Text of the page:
If you took out a pawnbroker payment holiday because of coronavirus and it’s now come to an end it’s a good idea to get on top of the options available to you, especially if you’ve suffered a drop in income.
What is a pawnbroker agreement?
You can use a pawnbroker in one of two main ways. Either you leave an item of value with the pawnbroker as security for a loan, or you can sell the item instantly for some quick cash. This guide covers pawnbroker loans.
You can pawn anything of value that can be re-sold, but jewellery is most common. The pawnbroker will value your item to calculate how much money it can loan you. Typically, the interest you’ll pay will be much higher than on a personal loan from a high-street bank.
Because you leave an item of value with the pawnbroker as security, there’s a risk you might lose it if you can’t pay back your loan. It’s worth thinking about this before leaving any items that have sentimental value.
What was a pawnbroker payment holiday?
You were able to apply for a payment holiday of up to three months by the 31st of March 2021. If you are still experiencing financial difficulties after this date, you can apply to extend an existing payment holiday up until 31 July 2021, as long as:
- it doesn’t go over a total 6-month payment holiday limit, and
- there are no breaks in the support
The following will have happened during the payment holiday:
- interest would have still been charged and you may have agreed to make small token payments
- the redemption period for any items pawned was extended by up to 3 months
- if your redemption period has already ended, the pawnbroker shouldn’t give a notice of intention that they would sell the item(s) during this period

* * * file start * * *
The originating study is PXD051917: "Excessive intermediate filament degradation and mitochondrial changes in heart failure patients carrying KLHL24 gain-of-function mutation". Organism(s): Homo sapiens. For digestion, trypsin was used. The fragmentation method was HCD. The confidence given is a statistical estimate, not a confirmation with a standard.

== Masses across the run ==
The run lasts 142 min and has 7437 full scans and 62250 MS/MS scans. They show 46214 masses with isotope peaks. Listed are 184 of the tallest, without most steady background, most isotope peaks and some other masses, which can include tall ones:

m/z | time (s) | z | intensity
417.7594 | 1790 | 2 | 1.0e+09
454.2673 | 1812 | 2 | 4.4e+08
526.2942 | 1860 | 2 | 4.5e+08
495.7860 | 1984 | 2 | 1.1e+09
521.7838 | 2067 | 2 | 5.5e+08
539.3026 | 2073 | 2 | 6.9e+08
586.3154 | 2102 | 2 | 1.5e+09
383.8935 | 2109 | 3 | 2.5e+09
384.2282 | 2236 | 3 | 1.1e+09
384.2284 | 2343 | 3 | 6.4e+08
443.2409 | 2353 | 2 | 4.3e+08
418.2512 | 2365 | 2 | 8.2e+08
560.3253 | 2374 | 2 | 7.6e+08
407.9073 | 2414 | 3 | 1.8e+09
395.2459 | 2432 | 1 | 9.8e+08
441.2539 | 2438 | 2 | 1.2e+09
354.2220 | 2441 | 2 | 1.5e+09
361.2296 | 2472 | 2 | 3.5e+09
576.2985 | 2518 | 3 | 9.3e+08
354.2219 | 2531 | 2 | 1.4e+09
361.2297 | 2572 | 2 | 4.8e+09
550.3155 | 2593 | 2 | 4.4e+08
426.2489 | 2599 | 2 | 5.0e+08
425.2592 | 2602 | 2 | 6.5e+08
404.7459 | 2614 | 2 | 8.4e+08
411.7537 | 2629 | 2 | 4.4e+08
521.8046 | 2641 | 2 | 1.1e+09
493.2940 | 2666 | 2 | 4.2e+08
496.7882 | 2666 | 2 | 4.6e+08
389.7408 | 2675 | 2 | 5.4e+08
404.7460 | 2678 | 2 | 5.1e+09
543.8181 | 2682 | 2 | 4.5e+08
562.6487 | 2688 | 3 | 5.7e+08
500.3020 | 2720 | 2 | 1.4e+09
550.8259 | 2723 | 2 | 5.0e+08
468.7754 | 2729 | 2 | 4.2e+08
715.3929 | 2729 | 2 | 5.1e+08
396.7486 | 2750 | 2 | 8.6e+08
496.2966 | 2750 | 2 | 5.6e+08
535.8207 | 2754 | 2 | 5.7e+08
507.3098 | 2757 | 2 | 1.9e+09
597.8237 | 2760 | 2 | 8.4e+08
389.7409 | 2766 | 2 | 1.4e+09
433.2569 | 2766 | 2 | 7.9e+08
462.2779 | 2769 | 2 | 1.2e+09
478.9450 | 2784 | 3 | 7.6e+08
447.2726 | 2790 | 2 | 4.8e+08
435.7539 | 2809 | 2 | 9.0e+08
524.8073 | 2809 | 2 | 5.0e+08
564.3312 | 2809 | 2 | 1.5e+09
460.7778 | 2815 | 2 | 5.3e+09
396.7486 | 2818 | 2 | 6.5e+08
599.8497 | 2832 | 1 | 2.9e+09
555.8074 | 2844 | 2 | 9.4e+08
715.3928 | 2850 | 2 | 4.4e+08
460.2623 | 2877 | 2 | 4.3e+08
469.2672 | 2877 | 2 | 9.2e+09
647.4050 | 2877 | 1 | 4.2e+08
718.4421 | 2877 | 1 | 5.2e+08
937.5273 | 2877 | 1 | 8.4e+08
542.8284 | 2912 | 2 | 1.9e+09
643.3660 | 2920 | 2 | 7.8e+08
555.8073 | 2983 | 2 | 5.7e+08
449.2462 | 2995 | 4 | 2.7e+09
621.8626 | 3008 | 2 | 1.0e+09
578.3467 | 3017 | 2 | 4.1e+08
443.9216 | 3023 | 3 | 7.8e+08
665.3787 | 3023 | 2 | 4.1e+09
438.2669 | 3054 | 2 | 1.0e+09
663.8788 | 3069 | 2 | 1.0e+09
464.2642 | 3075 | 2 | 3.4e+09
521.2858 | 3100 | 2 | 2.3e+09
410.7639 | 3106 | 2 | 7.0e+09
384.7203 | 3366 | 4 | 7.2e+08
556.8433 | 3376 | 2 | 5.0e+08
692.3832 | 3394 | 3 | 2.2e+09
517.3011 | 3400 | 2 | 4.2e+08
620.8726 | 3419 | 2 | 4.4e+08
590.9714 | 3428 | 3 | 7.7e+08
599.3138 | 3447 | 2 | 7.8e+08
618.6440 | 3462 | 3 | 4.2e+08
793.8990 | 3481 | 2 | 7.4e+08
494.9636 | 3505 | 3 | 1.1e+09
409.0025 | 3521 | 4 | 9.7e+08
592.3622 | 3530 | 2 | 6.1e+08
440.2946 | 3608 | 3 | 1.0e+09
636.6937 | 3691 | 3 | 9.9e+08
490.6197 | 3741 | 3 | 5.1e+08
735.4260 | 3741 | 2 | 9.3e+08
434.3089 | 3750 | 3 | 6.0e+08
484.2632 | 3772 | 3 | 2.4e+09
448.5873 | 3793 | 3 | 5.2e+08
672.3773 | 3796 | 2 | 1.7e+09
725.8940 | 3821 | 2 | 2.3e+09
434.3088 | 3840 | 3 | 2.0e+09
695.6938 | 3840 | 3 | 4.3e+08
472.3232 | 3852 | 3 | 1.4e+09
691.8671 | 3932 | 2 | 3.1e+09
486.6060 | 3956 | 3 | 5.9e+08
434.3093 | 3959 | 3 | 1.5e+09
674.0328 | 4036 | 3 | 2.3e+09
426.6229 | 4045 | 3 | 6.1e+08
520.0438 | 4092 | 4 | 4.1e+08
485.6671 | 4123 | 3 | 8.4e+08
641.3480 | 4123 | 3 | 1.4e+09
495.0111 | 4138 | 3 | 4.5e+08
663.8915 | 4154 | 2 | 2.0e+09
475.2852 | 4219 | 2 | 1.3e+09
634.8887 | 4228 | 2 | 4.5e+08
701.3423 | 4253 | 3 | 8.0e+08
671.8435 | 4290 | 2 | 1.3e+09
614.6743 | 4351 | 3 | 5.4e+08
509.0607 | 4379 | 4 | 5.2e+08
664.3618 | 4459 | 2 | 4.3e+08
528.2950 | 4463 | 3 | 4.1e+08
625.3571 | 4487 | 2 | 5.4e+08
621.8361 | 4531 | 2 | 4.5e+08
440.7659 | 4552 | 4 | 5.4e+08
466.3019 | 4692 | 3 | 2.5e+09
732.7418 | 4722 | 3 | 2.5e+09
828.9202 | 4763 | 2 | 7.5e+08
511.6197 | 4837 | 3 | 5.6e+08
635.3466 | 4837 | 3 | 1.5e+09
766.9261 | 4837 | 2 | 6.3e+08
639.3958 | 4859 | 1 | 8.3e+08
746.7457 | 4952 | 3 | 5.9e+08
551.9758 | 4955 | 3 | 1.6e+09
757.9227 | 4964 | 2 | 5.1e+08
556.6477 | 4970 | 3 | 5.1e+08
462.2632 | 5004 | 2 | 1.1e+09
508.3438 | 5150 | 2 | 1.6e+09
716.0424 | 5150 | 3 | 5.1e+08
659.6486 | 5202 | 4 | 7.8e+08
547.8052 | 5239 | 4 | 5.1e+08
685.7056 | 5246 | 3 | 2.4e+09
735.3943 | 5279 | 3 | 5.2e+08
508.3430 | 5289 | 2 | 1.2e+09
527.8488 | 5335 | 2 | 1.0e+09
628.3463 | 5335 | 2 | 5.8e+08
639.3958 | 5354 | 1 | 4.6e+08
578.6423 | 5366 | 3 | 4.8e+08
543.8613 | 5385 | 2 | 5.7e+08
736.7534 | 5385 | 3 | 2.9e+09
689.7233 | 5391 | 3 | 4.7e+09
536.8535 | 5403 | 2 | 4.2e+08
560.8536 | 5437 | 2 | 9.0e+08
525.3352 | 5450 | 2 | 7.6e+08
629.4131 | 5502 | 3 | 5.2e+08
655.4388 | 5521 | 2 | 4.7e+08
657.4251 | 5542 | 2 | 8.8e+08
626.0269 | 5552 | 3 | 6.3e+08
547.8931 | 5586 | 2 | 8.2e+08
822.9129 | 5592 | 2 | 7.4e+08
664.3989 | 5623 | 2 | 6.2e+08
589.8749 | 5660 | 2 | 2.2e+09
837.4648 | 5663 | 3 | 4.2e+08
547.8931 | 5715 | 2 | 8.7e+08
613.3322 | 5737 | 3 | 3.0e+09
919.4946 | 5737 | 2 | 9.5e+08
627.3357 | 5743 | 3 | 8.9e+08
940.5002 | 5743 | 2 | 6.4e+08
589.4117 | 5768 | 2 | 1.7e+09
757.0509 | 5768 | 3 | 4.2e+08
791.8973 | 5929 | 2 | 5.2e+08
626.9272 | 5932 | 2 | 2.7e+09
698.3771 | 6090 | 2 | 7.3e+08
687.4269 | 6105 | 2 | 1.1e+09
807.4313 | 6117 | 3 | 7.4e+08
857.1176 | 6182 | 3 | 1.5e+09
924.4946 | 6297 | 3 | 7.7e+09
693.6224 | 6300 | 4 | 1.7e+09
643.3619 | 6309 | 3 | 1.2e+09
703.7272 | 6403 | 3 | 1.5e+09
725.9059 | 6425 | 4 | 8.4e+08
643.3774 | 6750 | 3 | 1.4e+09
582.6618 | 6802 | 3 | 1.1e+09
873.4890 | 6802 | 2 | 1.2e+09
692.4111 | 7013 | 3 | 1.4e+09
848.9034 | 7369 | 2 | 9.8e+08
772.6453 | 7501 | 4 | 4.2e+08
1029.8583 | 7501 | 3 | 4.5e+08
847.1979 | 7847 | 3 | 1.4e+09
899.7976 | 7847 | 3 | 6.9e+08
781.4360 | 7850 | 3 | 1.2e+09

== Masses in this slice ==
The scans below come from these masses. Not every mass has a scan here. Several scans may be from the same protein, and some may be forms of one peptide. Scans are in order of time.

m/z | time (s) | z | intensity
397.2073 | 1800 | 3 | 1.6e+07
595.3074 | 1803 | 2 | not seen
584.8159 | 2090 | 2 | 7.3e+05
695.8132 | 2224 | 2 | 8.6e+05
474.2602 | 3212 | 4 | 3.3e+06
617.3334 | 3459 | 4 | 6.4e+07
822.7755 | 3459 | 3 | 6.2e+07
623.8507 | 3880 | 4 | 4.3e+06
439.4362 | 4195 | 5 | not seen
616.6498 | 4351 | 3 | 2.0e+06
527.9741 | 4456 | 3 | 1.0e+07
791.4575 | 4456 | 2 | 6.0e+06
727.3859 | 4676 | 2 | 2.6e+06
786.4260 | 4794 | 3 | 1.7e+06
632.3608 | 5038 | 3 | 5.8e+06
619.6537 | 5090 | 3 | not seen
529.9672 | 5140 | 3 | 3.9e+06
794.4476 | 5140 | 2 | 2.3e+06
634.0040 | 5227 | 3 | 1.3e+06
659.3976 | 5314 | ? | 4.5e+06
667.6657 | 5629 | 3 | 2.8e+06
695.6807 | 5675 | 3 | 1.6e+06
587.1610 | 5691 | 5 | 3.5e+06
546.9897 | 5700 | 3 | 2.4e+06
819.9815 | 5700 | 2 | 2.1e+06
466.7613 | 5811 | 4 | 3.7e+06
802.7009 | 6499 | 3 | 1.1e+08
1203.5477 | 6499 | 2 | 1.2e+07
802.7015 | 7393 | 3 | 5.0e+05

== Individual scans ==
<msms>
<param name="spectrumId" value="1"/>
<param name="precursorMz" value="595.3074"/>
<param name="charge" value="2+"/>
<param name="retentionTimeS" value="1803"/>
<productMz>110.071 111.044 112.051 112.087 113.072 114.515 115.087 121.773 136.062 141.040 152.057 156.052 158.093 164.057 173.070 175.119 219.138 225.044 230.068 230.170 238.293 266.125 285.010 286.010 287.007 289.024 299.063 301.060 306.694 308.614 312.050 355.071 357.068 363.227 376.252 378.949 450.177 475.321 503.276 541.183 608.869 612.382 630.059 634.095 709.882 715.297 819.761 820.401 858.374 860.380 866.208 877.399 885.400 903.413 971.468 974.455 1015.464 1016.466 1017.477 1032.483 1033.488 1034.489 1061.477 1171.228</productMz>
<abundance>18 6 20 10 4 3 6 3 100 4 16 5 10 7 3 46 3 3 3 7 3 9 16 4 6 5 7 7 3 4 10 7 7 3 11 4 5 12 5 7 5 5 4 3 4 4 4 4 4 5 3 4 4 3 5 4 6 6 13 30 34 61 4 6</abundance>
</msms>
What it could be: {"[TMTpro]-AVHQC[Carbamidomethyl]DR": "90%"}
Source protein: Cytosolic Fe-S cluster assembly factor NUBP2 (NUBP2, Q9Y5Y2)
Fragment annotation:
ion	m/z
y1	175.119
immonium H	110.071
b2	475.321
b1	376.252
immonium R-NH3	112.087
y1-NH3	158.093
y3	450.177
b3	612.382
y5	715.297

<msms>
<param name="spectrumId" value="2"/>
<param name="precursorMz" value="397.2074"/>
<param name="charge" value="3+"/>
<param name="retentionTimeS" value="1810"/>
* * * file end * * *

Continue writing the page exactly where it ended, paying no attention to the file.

- where the pawnbroker had already given you notice to sell, they should suspend the sale for 3 months
- you haven’t had to pay additional charges if social distancing, isolation or shielding measures have prevented payments being made or items collected or repossessed.
Taking the payment holiday won’t have had an impact on your credit report, but missing future payments will. However, you should remember that your credit report isn’t the only thing future lenders will use to decide whether or not to lend to you.
If you didn’t ask your pawnbroker for a payment holiday, your agreement will have been expected to continue as normal.
If you took out a pawnbroker payment holiday because of coronavirus it likely will now have ended or be coming to an end.
What happens when your pawnbroker payment holiday is over?
Repayments will restart automatically after your payment holiday ends.
The payments you’ve missed will be added to your balance for either renewal or redemption. This means your monthly payments can go up when your payment holiday ends to cover the missed payments, or the term of your agreement will be extended.
If you’re still struggling financially from the impact of coronavirus you can also ask for a payment holiday extension of up to three month as long as It doesn’t go over a total 6-month payment holiday limit, and you apply before the first three months has ended.
During this holiday your payments will either be paused or reduced.
Where your loan is within the redemption period this can be extended by a further three months.
Where the redemption period has already ended your pawnbroker should not sell your item during the extended agreed payment holiday.
If your pawnbroker has already issued a notice to sell your item, it should suspend this for three months.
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Next steps if your income has dropped or you’re worried about making repayments
The coronavirus outbreak will affect many people’s finances, especially those who have been made redundant, placed on furlough or who have lost self-employment income.